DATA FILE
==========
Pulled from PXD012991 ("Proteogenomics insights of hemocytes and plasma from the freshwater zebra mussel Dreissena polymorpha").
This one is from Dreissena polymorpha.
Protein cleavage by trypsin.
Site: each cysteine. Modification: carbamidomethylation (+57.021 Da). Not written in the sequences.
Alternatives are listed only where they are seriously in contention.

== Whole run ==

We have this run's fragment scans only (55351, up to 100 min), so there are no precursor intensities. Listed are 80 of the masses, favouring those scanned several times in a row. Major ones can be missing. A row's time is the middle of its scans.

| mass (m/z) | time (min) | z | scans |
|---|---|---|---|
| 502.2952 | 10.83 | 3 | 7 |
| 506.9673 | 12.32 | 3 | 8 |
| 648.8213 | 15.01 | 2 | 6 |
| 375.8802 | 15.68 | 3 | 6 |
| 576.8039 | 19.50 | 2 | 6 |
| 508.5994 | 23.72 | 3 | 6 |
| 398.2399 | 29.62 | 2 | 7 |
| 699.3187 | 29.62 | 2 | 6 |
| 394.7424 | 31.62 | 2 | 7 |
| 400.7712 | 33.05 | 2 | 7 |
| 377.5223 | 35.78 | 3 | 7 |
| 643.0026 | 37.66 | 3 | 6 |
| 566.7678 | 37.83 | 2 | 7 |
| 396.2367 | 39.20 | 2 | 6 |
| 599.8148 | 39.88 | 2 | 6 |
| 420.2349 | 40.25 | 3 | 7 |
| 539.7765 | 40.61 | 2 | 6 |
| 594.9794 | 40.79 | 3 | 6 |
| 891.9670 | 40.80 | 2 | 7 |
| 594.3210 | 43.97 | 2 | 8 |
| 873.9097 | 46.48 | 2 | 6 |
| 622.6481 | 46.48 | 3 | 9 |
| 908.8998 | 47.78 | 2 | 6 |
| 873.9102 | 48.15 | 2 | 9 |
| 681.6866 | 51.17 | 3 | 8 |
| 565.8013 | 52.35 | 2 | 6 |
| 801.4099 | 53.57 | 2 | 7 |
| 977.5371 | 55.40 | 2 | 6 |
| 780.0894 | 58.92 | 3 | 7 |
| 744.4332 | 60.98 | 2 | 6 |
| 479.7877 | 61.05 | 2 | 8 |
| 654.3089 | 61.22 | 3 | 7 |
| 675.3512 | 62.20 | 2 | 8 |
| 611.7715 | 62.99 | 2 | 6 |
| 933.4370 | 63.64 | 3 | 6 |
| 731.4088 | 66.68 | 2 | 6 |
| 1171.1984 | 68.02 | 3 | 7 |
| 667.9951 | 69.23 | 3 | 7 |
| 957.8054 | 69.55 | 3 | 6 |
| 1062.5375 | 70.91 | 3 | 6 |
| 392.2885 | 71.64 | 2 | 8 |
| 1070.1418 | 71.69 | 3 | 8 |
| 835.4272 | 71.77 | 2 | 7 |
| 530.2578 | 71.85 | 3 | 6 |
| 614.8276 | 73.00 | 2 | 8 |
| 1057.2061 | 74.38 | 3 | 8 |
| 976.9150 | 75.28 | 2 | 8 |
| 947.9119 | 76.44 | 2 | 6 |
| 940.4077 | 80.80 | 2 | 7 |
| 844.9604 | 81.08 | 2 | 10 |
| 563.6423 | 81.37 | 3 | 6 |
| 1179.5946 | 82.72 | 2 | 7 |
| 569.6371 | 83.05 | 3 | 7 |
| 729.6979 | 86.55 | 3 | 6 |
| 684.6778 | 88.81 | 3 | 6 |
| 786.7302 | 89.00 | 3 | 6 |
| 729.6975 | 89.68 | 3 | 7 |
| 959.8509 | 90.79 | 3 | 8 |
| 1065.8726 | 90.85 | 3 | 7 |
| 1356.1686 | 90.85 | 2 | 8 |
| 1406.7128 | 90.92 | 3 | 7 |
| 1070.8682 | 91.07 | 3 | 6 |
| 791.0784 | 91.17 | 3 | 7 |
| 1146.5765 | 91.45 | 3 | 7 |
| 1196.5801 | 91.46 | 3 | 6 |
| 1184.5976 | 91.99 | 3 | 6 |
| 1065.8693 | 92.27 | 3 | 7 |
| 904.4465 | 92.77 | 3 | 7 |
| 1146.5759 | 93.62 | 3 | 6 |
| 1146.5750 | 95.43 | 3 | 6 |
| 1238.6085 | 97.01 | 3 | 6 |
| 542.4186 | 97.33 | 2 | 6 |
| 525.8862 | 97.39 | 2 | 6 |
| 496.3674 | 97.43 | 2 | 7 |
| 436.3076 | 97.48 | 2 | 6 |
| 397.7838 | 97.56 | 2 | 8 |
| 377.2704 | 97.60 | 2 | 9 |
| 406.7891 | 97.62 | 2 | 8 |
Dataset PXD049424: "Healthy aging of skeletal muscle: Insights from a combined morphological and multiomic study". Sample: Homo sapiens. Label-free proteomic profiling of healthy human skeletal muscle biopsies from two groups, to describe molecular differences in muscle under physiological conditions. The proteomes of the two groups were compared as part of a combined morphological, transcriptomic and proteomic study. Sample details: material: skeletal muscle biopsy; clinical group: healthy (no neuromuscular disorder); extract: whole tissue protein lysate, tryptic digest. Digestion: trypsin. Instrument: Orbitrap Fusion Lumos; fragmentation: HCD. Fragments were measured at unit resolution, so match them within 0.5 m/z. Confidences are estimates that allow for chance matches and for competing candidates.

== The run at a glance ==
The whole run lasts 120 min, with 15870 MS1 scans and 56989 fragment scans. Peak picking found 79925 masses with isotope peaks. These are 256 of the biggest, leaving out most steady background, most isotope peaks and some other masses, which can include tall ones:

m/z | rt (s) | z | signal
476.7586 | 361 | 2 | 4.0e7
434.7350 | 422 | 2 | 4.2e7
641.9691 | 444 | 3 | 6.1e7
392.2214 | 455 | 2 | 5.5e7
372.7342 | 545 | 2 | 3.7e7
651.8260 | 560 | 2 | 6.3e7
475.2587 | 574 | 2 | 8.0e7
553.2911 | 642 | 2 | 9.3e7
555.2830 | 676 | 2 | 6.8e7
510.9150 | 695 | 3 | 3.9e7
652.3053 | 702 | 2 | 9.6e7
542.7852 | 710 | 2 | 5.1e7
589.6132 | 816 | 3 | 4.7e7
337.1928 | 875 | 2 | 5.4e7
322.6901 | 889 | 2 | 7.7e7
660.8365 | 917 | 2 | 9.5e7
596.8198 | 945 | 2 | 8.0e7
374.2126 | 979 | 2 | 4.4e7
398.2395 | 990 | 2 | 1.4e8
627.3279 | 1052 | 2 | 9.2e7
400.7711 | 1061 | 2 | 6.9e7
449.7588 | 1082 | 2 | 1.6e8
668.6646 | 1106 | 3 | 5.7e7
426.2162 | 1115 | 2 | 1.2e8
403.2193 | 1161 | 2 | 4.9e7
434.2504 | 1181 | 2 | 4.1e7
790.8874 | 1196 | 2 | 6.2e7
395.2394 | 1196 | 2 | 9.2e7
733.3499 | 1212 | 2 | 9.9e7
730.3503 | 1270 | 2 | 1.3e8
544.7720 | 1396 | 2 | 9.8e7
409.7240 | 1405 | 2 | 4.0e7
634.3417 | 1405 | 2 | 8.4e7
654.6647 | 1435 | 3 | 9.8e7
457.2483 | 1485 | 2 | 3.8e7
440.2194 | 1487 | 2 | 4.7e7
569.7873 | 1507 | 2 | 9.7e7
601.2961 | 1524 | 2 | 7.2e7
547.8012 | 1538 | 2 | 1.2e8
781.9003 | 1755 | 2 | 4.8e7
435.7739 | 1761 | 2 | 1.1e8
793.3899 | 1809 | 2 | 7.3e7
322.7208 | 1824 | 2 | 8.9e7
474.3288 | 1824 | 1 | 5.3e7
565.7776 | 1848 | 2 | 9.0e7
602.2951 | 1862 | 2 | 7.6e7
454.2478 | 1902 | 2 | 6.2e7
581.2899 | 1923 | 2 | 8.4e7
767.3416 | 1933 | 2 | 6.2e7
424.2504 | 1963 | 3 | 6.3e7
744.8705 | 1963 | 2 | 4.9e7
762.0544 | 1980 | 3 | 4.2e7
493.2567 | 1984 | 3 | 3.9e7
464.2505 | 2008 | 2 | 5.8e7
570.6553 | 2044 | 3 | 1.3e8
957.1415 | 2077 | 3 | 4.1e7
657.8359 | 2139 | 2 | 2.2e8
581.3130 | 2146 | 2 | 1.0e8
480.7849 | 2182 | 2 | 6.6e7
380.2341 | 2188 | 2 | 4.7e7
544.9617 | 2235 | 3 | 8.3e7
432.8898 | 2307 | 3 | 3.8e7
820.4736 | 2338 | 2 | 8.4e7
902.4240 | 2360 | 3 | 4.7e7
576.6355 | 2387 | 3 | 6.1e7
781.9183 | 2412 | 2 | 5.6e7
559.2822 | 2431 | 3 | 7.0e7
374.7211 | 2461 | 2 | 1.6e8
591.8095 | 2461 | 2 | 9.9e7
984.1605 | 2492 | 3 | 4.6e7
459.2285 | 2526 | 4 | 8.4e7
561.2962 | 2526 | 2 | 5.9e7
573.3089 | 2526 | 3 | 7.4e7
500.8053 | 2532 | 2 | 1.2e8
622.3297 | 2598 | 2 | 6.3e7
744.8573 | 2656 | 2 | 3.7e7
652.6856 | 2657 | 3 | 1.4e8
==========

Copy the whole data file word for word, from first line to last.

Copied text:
Pulled from PXD012991 ("Proteogenomics insights of hemocytes and plasma from the freshwater zebra mussel Dreissena polymorpha").
This one is from Dreissena polymorpha.
Protein cleavage by trypsin.
Site: each cysteine. Modification: carbamidomethylation (+57.021 Da). Not written in the sequences.
Alternatives are listed only where they are seriously in contention.

== Whole run ==

We have this run's fragment scans only (55351, up to 100 min), so there are no precursor intensities. Listed are 80 of the masses, favouring those scanned several times in a row. Major ones can be missing. A row's time is the middle of its scans.

| mass (m/z) | time (min) | z | scans |
|---|---|---|---|
| 502.2952 | 10.83 | 3 | 7 |
| 506.9673 | 12.32 | 3 | 8 |
| 648.8213 | 15.01 | 2 | 6 |
| 375.8802 | 15.68 | 3 | 6 |
| 576.8039 | 19.50 | 2 | 6 |
| 508.5994 | 23.72 | 3 | 6 |
| 398.2399 | 29.62 | 2 | 7 |
| 699.3187 | 29.62 | 2 | 6 |
| 394.7424 | 31.62 | 2 | 7 |
| 400.7712 | 33.05 | 2 | 7 |
| 377.5223 | 35.78 | 3 | 7 |
| 643.0026 | 37.66 | 3 | 6 |
| 566.7678 | 37.83 | 2 | 7 |
| 396.2367 | 39.20 | 2 | 6 |
| 599.8148 | 39.88 | 2 | 6 |
| 420.2349 | 40.25 | 3 | 7 |
| 539.7765 | 40.61 | 2 | 6 |
| 594.9794 | 40.79 | 3 | 6 |
| 891.9670 | 40.80 | 2 | 7 |
| 594.3210 | 43.97 | 2 | 8 |
| 873.9097 | 46.48 | 2 | 6 |
| 622.6481 | 46.48 | 3 | 9 |
| 908.8998 | 47.78 | 2 | 6 |
| 873.9102 | 48.15 | 2 | 9 |
| 681.6866 | 51.17 | 3 | 8 |
| 565.8013 | 52.35 | 2 | 6 |
| 801.4099 | 53.57 | 2 | 7 |
| 977.5371 | 55.40 | 2 | 6 |
| 780.0894 | 58.92 | 3 | 7 |
| 744.4332 | 60.98 | 2 | 6 |
| 479.7877 | 61.05 | 2 | 8 |
| 654.3089 | 61.22 | 3 | 7 |
| 675.3512 | 62.20 | 2 | 8 |
| 611.7715 | 62.99 | 2 | 6 |
| 933.4370 | 63.64 | 3 | 6 |
| 731.4088 | 66.68 | 2 | 6 |
| 1171.1984 | 68.02 | 3 | 7 |
| 667.9951 | 69.23 | 3 | 7 |
| 957.8054 | 69.55 | 3 | 6 |
| 1062.5375 | 70.91 | 3 | 6 |
| 392.2885 | 71.64 | 2 | 8 |
| 1070.1418 | 71.69 | 3 | 8 |
| 835.4272 | 71.77 | 2 | 7 |
| 530.2578 | 71.85 | 3 | 6 |
| 614.8276 | 73.00 | 2 | 8 |
| 1057.2061 | 74.38 | 3 | 8 |
| 976.9150 | 75.28 | 2 | 8 |
| 947.9119 | 76.44 | 2 | 6 |
| 940.4077 | 80.80 | 2 | 7 |
| 844.9604 | 81.08 | 2 | 10 |
| 563.6423 | 81.37 | 3 | 6 |
| 1179.5946 | 82.72 | 2 | 7 |
| 569.6371 | 83.05 | 3 | 7 |
| 729.6979 | 86.55 | 3 | 6 |
| 684.6778 | 88.81 | 3 | 6 |
| 786.7302 | 89.00 | 3 | 6 |
| 729.6975 | 89.68 | 3 | 7 |
| 959.8509 | 90.79 | 3 | 8 |
| 1065.8726 | 90.85 | 3 | 7 |
| 1356.1686 | 90.85 | 2 | 8 |
| 1406.7128 | 90.92 | 3 | 7 |
| 1070.8682 | 91.07 | 3 | 6 |
| 791.0784 | 91.17 | 3 | 7 |
| 1146.5765 | 91.45 | 3 | 7 |
| 1196.5801 | 91.46 | 3 | 6 |
| 1184.5976 | 91.99 | 3 | 6 |
| 1065.8693 | 92.27 | 3 | 7 |
| 904.4465 | 92.77 | 3 | 7 |
| 1146.5759 | 93.62 | 3 | 6 |
| 1146.5750 | 95.43 | 3 | 6 |
| 1238.6085 | 97.01 | 3 | 6 |
| 542.4186 | 97.33 | 2 | 6 |
| 525.8862 | 97.39 | 2 | 6 |
| 496.3674 | 97.43 | 2 | 7 |
| 436.3076 | 97.48 | 2 | 6 |
| 397.7838 | 97.56 | 2 | 8 |
| 377.2704 | 97.60 | 2 | 9 |
| 406.7891 | 97.62 | 2 | 8 |
Dataset PXD049424: "Healthy aging of skeletal muscle: Insights from a combined morphological and multiomic study". Sample: Homo sapiens. Label-free proteomic profiling of healthy human skeletal muscle biopsies from two groups, to describe molecular differences in muscle under physiological conditions. The proteomes of the two groups were compared as part of a combined morphological, transcriptomic and proteomic study. Sample details: material: skeletal muscle biopsy; clinical group: healthy (no neuromuscular disorder); extract: whole tissue protein lysate, tryptic digest. Digestion: trypsin. Instrument: Orbitrap Fusion Lumos; fragmentation: HCD. Fragments were measured at unit resolution, so match them within 0.5 m/z. Confidences are estimates that allow for chance matches and for competing candidates.

== The run at a glance ==
The whole run lasts 120 min, with 15870 MS1 scans and 56989 fragment scans. Peak picking found 79925 masses with isotope peaks. These are 256 of the biggest, leaving out most steady background, most isotope peaks and some other masses, which can include tall ones:

m/z | rt (s) | z | signal
476.7586 | 361 | 2 | 4.0e7
434.7350 | 422 | 2 | 4.2e7
641.9691 | 444 | 3 | 6.1e7
392.2214 | 455 | 2 | 5.5e7
372.7342 | 545 | 2 | 3.7e7
651.8260 | 560 | 2 | 6.3e7
475.2587 | 574 | 2 | 8.0e7
553.2911 | 642 | 2 | 9.3e7
555.2830 | 676 | 2 | 6.8e7
510.9150 | 695 | 3 | 3.9e7
652.3053 | 702 | 2 | 9.6e7
542.7852 | 710 | 2 | 5.1e7
589.6132 | 816 | 3 | 4.7e7
337.1928 | 875 | 2 | 5.4e7
322.6901 | 889 | 2 | 7.7e7
660.8365 | 917 | 2 | 9.5e7
596.8198 | 945 | 2 | 8.0e7
374.2126 | 979 | 2 | 4.4e7
398.2395 | 990 | 2 | 1.4e8
627.3279 | 1052 | 2 | 9.2e7
400.7711 | 1061 | 2 | 6.9e7
449.7588 | 1082 | 2 | 1.6e8
668.6646 | 1106 | 3 | 5.7e7
426.2162 | 1115 | 2 | 1.2e8
403.2193 | 1161 | 2 | 4.9e7
434.2504 | 1181 | 2 | 4.1e7
790.8874 | 1196 | 2 | 6.2e7
395.2394 | 1196 | 2 | 9.2e7
733.3499 | 1212 | 2 | 9.9e7
730.3503 | 1270 | 2 | 1.3e8
544.7720 | 1396 | 2 | 9.8e7
409.7240 | 1405 | 2 | 4.0e7
634.3417 | 1405 | 2 | 8.4e7
654.6647 | 1435 | 3 | 9.8e7
457.2483 | 1485 | 2 | 3.8e7
440.2194 | 1487 | 2 | 4.7e7
569.7873 | 1507 | 2 | 9.7e7
601.2961 | 1524 | 2 | 7.2e7
547.8012 | 1538 | 2 | 1.2e8
781.9003 | 1755 | 2 | 4.8e7
435.7739 | 1761 | 2 | 1.1e8
793.3899 | 1809 | 2 | 7.3e7
322.7208 | 1824 | 2 | 8.9e7
474.3288 | 1824 | 1 | 5.3e7
565.7776 | 1848 | 2 | 9.0e7
602.2951 | 1862 | 2 | 7.6e7
454.2478 | 1902 | 2 | 6.2e7
581.2899 | 1923 | 2 | 8.4e7
767.3416 | 1933 | 2 | 6.2e7
424.2504 | 1963 | 3 | 6.3e7
744.8705 | 1963 | 2 | 4.9e7
762.0544 | 1980 | 3 | 4.2e7
493.2567 | 1984 | 3 | 3.9e7
464.2505 | 2008 | 2 | 5.8e7
570.6553 | 2044 | 3 | 1.3e8
957.1415 | 2077 | 3 | 4.1e7
657.8359 | 2139 | 2 | 2.2e8
581.3130 | 2146 | 2 | 1.0e8
480.7849 | 2182 | 2 | 6.6e7
380.2341 | 2188 | 2 | 4.7e7
544.9617 | 2235 | 3 | 8.3e7
432.8898 | 2307 | 3 | 3.8e7
820.4736 | 2338 | 2 | 8.4e7
902.4240 | 2360 | 3 | 4.7e7
576.6355 | 2387 | 3 | 6.1e7
781.9183 | 2412 | 2 | 5.6e7
559.2822 | 2431 | 3 | 7.0e7
374.7211 | 2461 | 2 | 1.6e8
591.8095 | 2461 | 2 | 9.9e7
984.1605 | 2492 | 3 | 4.6e7
459.2285 | 2526 | 4 | 8.4e7
561.2962 | 2526 | 2 | 5.9e7
573.3089 | 2526 | 3 | 7.4e7
500.8053 | 2532 | 2 | 1.2e8
622.3297 | 2598 | 2 | 6.3e7
744.8573 | 2656 | 2 | 3.7e7
652.6856 | 2657 | 3 | 1.4e8